The true cost of resilience in leadership

Although we glorify resilience, we also forget the human cost on ourselves and others.

Steffan Surdek
October 23, 2023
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Often when we talk about resilient leaders, we talk about the leaders that persevere. We talk about the leaders who push themselves, and who get back up no matter how many times they fall. We even glamorize it to a certain extent.

Are you one of those leaders who never gives up? Do you keep pushing forward against all odds through any adversity? Although it is necessary and useful to do this at times, what happens when this turns into your life 24/7?

For a while now, I noticed there is one thing that we gloss over when we talk about resilient leaders. This is the fact that resilience comes at a cost.

In this article, I will take a deeper look into resilience, what happens when you forget the human cost and alternative strategies to cope with your challenges.

My personal story with resilience

Over the past few years, I dealt with a lot of challenges. One of my children has health issues. This forced me to deal with all sorts of things such as navigating and putting pressure on the medical system to care for them. In that moment, I kept it together as best I could and continued working with my clients.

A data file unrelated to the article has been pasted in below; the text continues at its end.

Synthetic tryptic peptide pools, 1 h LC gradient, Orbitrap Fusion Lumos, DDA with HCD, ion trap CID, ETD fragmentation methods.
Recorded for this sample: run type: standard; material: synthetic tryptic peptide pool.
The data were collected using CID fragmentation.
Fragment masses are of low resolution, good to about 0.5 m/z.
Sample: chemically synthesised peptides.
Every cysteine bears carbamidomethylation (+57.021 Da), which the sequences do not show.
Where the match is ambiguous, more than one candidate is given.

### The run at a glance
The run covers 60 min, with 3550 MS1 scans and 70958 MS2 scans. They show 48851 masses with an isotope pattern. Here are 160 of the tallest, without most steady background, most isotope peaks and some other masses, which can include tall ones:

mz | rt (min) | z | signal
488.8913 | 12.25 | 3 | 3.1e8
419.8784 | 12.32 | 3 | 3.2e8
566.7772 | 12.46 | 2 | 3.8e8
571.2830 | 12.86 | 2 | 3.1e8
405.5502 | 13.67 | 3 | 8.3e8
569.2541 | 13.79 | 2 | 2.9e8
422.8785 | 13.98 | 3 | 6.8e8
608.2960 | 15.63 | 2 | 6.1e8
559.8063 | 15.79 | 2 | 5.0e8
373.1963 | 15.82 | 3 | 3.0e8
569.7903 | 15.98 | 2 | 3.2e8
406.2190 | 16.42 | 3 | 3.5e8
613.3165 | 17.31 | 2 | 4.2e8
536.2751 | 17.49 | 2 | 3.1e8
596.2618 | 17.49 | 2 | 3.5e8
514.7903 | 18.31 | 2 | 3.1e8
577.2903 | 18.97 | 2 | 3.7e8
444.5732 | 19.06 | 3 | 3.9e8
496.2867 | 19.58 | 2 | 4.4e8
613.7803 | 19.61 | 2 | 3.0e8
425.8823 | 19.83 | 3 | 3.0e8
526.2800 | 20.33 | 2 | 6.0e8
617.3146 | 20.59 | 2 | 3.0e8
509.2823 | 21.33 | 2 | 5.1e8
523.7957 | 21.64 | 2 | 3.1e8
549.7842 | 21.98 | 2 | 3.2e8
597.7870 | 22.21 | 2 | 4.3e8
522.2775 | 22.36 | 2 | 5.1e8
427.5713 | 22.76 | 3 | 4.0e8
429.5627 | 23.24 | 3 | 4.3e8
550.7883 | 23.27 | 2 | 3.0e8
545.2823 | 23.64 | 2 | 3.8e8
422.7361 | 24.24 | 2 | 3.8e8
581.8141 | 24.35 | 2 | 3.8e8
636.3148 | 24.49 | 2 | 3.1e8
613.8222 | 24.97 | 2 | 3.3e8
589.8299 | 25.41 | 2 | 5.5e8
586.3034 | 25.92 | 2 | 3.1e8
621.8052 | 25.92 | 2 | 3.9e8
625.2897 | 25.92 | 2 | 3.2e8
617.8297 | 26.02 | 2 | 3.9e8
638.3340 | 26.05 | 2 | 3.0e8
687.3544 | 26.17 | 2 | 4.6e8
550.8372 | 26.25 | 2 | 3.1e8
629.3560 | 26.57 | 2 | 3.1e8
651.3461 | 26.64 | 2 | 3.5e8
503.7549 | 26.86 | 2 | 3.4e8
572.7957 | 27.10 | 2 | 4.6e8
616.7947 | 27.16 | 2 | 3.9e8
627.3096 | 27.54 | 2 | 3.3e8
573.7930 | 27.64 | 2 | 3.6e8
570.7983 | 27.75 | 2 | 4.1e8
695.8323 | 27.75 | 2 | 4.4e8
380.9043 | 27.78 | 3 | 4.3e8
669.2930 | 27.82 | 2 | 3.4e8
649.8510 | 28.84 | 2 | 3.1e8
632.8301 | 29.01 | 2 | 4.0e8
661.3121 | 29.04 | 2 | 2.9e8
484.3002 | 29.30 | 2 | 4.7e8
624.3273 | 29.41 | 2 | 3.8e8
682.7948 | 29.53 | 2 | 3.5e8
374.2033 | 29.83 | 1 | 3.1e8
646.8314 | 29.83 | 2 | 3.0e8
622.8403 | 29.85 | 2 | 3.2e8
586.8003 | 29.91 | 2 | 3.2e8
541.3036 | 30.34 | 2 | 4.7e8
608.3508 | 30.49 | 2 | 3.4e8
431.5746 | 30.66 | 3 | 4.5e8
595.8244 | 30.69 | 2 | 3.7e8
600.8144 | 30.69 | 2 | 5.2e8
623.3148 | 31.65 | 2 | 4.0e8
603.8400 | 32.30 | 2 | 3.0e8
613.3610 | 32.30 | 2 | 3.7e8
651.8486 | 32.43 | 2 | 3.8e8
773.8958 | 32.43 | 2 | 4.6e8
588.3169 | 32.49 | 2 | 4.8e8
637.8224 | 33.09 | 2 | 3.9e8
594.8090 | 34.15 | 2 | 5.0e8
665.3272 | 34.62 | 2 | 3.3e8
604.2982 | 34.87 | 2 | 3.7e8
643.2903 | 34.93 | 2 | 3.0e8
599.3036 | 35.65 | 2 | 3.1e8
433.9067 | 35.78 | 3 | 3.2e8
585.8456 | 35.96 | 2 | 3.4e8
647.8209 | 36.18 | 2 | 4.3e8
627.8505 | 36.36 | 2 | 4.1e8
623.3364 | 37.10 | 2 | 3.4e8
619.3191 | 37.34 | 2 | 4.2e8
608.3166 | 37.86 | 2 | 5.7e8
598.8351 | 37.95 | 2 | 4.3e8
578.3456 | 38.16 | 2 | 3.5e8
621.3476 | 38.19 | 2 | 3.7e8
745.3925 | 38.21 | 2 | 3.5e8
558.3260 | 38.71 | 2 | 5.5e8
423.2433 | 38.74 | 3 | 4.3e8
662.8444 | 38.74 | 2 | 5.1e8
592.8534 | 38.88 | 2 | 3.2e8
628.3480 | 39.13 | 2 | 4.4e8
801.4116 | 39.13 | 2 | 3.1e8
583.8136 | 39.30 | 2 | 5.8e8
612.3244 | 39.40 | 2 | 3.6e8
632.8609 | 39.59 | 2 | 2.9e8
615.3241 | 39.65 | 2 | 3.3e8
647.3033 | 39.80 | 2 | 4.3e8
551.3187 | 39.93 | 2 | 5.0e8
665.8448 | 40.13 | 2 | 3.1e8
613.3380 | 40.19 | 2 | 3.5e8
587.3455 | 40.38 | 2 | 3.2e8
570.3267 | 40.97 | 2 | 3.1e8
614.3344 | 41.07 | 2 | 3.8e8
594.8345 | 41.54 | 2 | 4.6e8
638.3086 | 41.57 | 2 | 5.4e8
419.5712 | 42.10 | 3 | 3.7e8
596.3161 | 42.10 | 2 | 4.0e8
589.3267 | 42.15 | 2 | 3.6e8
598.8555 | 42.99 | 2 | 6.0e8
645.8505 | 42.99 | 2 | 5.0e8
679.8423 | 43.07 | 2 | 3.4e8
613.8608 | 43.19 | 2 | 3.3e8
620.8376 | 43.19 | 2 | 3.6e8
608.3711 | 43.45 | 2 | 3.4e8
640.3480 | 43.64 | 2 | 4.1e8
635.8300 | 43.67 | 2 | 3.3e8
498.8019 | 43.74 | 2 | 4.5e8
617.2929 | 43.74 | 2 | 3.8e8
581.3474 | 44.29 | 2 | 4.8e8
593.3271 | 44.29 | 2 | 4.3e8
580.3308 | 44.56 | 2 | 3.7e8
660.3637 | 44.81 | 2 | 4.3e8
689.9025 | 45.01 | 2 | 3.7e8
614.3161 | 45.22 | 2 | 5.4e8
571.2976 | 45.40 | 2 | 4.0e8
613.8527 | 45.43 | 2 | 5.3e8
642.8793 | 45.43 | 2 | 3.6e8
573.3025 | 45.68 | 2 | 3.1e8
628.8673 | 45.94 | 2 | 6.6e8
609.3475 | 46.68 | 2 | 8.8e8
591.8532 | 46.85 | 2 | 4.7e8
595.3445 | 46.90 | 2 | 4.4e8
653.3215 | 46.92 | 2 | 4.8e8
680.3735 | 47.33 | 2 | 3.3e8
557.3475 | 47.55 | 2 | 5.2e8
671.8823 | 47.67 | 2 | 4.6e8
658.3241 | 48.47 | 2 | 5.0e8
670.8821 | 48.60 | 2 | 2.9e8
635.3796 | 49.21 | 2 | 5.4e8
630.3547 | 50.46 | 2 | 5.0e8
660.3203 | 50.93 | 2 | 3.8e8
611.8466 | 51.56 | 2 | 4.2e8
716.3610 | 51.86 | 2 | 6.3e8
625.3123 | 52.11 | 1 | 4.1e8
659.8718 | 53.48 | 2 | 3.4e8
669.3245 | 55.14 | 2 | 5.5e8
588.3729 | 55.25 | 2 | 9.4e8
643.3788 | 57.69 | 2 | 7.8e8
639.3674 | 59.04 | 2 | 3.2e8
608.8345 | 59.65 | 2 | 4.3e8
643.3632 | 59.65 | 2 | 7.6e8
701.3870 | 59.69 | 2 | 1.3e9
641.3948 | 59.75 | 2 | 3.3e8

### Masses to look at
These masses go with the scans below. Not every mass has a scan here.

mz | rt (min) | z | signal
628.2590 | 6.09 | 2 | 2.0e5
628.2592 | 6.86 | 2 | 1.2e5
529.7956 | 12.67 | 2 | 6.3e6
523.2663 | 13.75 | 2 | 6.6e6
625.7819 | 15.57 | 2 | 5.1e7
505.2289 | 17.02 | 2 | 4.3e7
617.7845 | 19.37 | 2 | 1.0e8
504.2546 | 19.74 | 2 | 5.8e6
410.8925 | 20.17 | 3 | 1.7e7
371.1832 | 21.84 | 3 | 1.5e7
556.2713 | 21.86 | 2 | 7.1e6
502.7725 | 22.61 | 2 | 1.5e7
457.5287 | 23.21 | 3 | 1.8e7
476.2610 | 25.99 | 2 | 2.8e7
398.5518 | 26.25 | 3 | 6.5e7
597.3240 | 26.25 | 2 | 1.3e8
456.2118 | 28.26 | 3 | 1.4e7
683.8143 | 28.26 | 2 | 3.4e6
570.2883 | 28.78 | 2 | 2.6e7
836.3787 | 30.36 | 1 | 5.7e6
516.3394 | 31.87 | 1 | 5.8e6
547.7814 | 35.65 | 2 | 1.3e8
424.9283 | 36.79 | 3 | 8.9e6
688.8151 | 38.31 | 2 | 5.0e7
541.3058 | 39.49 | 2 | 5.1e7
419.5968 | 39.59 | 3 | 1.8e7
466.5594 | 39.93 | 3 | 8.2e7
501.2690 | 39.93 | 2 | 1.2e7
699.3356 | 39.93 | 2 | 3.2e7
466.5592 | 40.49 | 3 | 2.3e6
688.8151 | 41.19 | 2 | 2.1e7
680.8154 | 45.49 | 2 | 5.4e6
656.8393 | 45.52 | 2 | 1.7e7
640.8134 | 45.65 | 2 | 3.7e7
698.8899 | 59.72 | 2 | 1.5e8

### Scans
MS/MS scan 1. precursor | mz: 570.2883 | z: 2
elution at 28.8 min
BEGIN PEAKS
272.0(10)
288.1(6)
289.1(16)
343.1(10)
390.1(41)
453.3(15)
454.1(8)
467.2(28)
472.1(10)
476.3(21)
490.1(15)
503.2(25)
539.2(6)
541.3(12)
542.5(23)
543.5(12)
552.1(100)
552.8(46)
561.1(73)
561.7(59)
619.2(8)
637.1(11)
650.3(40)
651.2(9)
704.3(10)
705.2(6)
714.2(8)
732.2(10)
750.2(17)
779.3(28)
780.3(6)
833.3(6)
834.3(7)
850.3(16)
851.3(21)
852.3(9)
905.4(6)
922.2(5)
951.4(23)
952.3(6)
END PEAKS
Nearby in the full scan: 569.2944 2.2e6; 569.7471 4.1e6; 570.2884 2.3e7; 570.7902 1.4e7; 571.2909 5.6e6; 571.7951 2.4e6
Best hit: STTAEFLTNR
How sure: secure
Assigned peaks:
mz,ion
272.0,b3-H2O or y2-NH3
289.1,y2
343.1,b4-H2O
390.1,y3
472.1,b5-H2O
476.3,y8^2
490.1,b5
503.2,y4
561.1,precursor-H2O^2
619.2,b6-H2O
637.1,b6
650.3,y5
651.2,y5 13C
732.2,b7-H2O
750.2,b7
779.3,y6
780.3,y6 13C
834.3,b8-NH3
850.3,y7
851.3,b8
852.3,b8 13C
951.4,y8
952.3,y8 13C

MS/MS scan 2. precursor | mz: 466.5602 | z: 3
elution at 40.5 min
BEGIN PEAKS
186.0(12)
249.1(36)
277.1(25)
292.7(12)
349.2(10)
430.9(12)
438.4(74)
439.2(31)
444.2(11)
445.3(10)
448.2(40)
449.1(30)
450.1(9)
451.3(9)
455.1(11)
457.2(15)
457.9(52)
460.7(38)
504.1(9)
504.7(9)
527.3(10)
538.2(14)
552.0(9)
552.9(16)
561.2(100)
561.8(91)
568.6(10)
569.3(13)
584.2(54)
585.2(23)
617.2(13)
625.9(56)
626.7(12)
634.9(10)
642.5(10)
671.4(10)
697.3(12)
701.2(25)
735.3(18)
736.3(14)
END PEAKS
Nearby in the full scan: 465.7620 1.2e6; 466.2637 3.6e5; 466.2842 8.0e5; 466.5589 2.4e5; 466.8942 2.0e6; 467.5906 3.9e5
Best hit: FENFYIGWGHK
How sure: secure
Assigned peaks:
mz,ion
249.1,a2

I was as present as I could be even though I was not feeling great while at work. There were a few times when I remember preparing for virtual talks. Thirty minutes before the start time, I was curled up in a ball and all I wanted to do was cry. Then I would take half an hour to get ready and step into my bubble.

When it was showtime, I would give my talks or my workshops. I would swallow it up for the time that was allotted. I did what I needed to do. I was resilient until I reached the point three years later where I decided I was so damn tired of being resilient.

The true cost of resilience

Here is the thing: That resilience came at a cost. It came at a cost to my mental health. It came at a cost to how present I could be for others.

I coach a lot of leaders and with many of them, I see how resilient they are. They face craziness all day long and they bounce back from that. Sometimes when we talk, I hear how discouraged they feel over certain situations. Yet they keep doing it and they keep pushing day after day.

If you are like them, you may keep pushing yourself too. Take a moment to step back and think. What is it costing you in terms of your mental health? What is it costing you in terms of time to recharge? How about time you spend with your family? This can lead to the point where you are getting close to burnout.

Resilience is not always the best strategy

If that is the cost of being a resilient leader, we need to rethink what resilience is in leadership. We need to approach this very differently because blindly pushing forward does not work in the long run.